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No Need for Excuses: Against Knowledge-First Epistemology and the Knowledge Norm of Assertion

In J. Adam Carter, Emma Gordon & Benjamin Jarvis (eds.), Knowledge-First: Approaches in Epistemology and Mind. Oxford University Press. pp. 132-159 (2017)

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  1. Truth‐Sensitivity and Folk Epistemology.Mikkel Gerken - 2020 - Philosophy and Phenomenological Research 100 (1):3-25.
    Several studies have found a robust effect of truth on epistemic evaluation of belief, decision, action and assertion. Thus, truth has a significant effect on normative participant evaluations. Some theorists take this truth effect to motivate factive epistemic norms of belief, action, assertion etc. In contrast, I argue that the truth effect is best understood as an epistemic instance of the familiar and ubiquitous phenomenon of outcome bias. I support this diagnosis from three interrelating perspectives: (1) by epistemological theorizing, (2) (...)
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  • A Puzzle About Knowledge, Blame, and Coherence.Marc-Kevin Daoust - 2019 - Acta Analytica 34 (4):493-503.
    Many philosophers have offered arguments in favor of the following three theses: A is epistemically permitted to believe P only if A is in a position to know that P, incoherent agents fail to satisfy the aforementioned knowledge norm of belief, and A’s apparent reasons are relevant to determining what A is blameworthy for believing. In this paper, I argue that the above three theses are jointly inconsistent. The main upshot of the paper is this: even if the knowledge norm (...)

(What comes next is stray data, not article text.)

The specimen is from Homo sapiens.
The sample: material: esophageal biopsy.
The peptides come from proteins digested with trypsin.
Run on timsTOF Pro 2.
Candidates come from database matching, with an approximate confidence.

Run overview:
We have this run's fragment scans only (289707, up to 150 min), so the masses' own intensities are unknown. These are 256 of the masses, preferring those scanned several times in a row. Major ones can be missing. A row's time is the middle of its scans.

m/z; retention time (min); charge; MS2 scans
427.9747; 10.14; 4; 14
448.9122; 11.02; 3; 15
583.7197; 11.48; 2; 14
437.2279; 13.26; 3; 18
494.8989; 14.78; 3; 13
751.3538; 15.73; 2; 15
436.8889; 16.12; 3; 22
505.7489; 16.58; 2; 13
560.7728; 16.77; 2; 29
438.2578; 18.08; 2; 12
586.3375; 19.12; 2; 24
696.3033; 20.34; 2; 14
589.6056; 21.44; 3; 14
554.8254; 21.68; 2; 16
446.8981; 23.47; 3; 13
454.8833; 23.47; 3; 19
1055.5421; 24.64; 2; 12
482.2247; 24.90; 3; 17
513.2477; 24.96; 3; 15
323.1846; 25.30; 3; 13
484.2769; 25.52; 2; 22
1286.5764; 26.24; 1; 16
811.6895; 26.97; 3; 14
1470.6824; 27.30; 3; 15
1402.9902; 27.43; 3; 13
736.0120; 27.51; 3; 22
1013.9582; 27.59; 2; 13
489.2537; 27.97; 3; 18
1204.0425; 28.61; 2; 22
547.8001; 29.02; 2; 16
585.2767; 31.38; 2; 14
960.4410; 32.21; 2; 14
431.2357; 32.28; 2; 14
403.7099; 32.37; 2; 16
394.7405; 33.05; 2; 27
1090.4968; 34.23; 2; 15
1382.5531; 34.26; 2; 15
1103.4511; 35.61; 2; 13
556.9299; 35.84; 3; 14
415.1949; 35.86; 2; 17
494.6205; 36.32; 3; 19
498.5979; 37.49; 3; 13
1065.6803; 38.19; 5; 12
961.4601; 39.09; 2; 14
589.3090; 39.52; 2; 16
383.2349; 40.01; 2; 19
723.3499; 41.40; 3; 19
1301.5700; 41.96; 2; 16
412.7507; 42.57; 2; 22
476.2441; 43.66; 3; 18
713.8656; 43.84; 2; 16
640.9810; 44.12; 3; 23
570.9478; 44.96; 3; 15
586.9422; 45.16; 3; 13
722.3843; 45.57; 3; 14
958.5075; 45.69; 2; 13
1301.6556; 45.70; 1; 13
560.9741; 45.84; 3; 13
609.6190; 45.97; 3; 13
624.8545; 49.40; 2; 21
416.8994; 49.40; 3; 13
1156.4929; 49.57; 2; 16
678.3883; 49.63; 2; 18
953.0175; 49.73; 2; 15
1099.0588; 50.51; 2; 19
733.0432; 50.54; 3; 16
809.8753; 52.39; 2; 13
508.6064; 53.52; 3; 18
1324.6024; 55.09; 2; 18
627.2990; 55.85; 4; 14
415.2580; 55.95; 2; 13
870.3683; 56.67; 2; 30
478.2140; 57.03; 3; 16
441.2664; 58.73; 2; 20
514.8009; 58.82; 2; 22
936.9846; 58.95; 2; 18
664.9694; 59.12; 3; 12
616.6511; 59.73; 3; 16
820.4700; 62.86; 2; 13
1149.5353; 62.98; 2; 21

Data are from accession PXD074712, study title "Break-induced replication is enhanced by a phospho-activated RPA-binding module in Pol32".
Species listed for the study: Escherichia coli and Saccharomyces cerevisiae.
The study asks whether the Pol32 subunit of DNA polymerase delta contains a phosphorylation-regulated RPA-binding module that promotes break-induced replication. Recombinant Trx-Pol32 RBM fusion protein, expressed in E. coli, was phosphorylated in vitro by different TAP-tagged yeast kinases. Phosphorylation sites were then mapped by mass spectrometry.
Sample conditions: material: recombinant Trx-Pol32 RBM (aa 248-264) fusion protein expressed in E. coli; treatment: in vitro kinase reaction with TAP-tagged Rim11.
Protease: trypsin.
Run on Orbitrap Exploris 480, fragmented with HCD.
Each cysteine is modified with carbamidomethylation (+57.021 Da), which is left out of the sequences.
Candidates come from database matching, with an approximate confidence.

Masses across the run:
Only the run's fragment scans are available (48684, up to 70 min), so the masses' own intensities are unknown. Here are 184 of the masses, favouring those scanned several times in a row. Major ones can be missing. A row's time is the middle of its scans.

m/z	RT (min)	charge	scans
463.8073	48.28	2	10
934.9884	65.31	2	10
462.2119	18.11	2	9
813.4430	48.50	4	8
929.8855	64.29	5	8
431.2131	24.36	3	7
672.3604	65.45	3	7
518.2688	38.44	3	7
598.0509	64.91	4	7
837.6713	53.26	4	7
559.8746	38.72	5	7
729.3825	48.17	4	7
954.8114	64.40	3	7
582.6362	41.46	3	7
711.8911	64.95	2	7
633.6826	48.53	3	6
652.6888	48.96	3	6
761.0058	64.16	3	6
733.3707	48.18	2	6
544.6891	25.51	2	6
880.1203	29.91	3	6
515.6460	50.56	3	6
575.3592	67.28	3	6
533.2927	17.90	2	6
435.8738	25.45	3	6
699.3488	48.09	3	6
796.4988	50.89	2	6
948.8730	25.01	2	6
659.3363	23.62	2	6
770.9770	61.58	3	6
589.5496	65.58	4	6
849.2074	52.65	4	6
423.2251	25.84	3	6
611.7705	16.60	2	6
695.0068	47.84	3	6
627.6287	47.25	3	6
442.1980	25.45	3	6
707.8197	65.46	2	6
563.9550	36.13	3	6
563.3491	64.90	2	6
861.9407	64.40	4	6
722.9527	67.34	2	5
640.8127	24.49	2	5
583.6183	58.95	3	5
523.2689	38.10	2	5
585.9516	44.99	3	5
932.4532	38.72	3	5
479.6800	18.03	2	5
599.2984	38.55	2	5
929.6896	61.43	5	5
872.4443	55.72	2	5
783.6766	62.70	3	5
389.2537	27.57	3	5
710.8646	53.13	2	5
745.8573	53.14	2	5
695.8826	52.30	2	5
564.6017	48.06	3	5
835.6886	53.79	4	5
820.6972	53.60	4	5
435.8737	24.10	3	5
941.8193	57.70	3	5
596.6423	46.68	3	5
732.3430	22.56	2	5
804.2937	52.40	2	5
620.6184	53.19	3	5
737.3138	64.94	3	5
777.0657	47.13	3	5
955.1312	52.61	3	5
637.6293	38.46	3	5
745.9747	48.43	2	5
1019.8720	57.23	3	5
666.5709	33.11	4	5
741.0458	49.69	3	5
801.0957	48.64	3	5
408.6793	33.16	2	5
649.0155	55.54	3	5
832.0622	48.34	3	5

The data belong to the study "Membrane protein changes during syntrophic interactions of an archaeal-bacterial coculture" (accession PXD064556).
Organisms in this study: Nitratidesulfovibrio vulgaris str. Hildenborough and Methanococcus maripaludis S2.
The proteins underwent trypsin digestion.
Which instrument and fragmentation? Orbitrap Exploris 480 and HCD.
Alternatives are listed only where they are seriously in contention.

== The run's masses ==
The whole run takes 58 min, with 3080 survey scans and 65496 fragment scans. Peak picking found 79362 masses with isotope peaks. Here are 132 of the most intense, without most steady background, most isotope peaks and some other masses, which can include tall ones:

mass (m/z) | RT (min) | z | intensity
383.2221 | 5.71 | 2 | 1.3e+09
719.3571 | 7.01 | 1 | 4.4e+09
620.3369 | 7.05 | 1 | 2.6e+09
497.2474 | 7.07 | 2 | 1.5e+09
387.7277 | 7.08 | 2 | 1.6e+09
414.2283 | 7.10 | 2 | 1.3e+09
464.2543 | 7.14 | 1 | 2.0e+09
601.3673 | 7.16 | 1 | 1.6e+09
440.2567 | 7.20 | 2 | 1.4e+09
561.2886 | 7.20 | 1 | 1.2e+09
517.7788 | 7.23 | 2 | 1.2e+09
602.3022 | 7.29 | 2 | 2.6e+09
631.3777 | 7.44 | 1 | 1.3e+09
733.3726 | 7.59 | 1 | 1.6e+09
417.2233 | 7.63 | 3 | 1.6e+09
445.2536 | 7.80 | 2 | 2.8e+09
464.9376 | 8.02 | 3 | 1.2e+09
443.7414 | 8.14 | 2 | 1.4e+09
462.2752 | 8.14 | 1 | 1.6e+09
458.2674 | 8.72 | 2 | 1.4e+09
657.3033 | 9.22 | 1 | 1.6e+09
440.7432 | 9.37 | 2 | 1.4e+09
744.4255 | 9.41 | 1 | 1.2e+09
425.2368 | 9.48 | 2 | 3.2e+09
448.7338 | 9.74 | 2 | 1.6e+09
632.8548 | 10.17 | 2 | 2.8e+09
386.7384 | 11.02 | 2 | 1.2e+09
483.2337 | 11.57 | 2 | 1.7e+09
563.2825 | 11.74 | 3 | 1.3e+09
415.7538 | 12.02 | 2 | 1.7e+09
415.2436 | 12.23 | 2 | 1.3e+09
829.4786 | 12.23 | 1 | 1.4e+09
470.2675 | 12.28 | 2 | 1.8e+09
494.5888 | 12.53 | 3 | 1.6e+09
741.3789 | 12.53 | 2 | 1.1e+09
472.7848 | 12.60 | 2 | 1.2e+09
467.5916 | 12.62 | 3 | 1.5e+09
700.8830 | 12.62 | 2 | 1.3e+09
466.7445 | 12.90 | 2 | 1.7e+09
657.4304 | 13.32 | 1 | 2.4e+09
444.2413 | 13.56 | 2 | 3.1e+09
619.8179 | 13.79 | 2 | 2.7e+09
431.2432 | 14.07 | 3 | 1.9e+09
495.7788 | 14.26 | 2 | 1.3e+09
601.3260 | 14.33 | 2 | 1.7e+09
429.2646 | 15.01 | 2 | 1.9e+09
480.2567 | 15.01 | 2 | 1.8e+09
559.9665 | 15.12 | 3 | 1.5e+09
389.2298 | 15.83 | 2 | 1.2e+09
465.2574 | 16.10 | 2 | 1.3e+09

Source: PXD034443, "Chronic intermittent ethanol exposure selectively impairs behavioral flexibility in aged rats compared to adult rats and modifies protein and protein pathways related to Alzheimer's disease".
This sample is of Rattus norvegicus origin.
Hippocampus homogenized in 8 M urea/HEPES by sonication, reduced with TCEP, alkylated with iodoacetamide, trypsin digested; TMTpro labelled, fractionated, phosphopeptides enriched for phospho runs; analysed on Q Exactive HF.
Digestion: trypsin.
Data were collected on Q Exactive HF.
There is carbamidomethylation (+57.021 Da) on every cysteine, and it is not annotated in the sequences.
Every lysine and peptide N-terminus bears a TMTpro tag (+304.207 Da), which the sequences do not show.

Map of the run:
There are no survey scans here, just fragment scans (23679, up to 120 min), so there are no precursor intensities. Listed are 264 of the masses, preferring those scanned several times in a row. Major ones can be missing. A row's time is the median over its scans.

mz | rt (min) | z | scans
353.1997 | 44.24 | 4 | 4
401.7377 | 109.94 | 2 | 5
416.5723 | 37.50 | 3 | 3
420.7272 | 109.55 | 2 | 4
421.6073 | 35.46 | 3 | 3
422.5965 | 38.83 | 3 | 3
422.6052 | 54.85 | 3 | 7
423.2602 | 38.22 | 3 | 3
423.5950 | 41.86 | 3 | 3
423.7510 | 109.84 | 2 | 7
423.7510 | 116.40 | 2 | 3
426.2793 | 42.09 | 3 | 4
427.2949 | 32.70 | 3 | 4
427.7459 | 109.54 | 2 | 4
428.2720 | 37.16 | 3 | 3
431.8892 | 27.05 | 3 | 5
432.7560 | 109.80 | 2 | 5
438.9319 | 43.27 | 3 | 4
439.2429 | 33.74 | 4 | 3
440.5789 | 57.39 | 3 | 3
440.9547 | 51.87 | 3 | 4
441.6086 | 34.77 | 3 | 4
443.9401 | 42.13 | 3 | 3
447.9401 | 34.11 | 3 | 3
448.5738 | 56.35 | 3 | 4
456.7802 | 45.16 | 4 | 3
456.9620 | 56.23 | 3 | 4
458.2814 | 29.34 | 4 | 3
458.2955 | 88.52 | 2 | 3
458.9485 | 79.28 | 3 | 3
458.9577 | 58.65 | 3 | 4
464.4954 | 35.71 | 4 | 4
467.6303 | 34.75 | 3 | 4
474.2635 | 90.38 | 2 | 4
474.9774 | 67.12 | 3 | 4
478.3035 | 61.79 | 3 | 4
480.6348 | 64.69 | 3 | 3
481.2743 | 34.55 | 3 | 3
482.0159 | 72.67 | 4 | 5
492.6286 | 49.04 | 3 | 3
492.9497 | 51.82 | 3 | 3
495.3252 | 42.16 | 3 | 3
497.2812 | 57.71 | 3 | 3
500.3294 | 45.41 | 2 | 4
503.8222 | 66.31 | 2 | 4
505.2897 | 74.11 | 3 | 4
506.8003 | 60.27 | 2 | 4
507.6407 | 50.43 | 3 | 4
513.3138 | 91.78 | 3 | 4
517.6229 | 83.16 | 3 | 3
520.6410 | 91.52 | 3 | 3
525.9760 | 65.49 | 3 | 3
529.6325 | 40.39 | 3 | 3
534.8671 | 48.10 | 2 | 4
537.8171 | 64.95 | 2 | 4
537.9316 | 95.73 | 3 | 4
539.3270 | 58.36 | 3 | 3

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  • Justifications and Excuses in Epistemology.Daniel Greco - forthcoming - Noûs.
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  • Aiming at Aptness.Joshua Schechter - 2019 - Episteme 16 (4):438-452.
    This paper discusses Ernest Sosa's account of knowledge and epistemic normativity. The paper has two main parts. The first part identifies places where Sosa's account requires supplementation if it is going to capture important epistemic phenomena. In particular, additional theoretical resources are needed to explain the way in which epistemic aims are genuinely good aims, and the way in which some forms of reasoning can be epistemically better than others even when they are equally conducive to attaining the truth. The (...)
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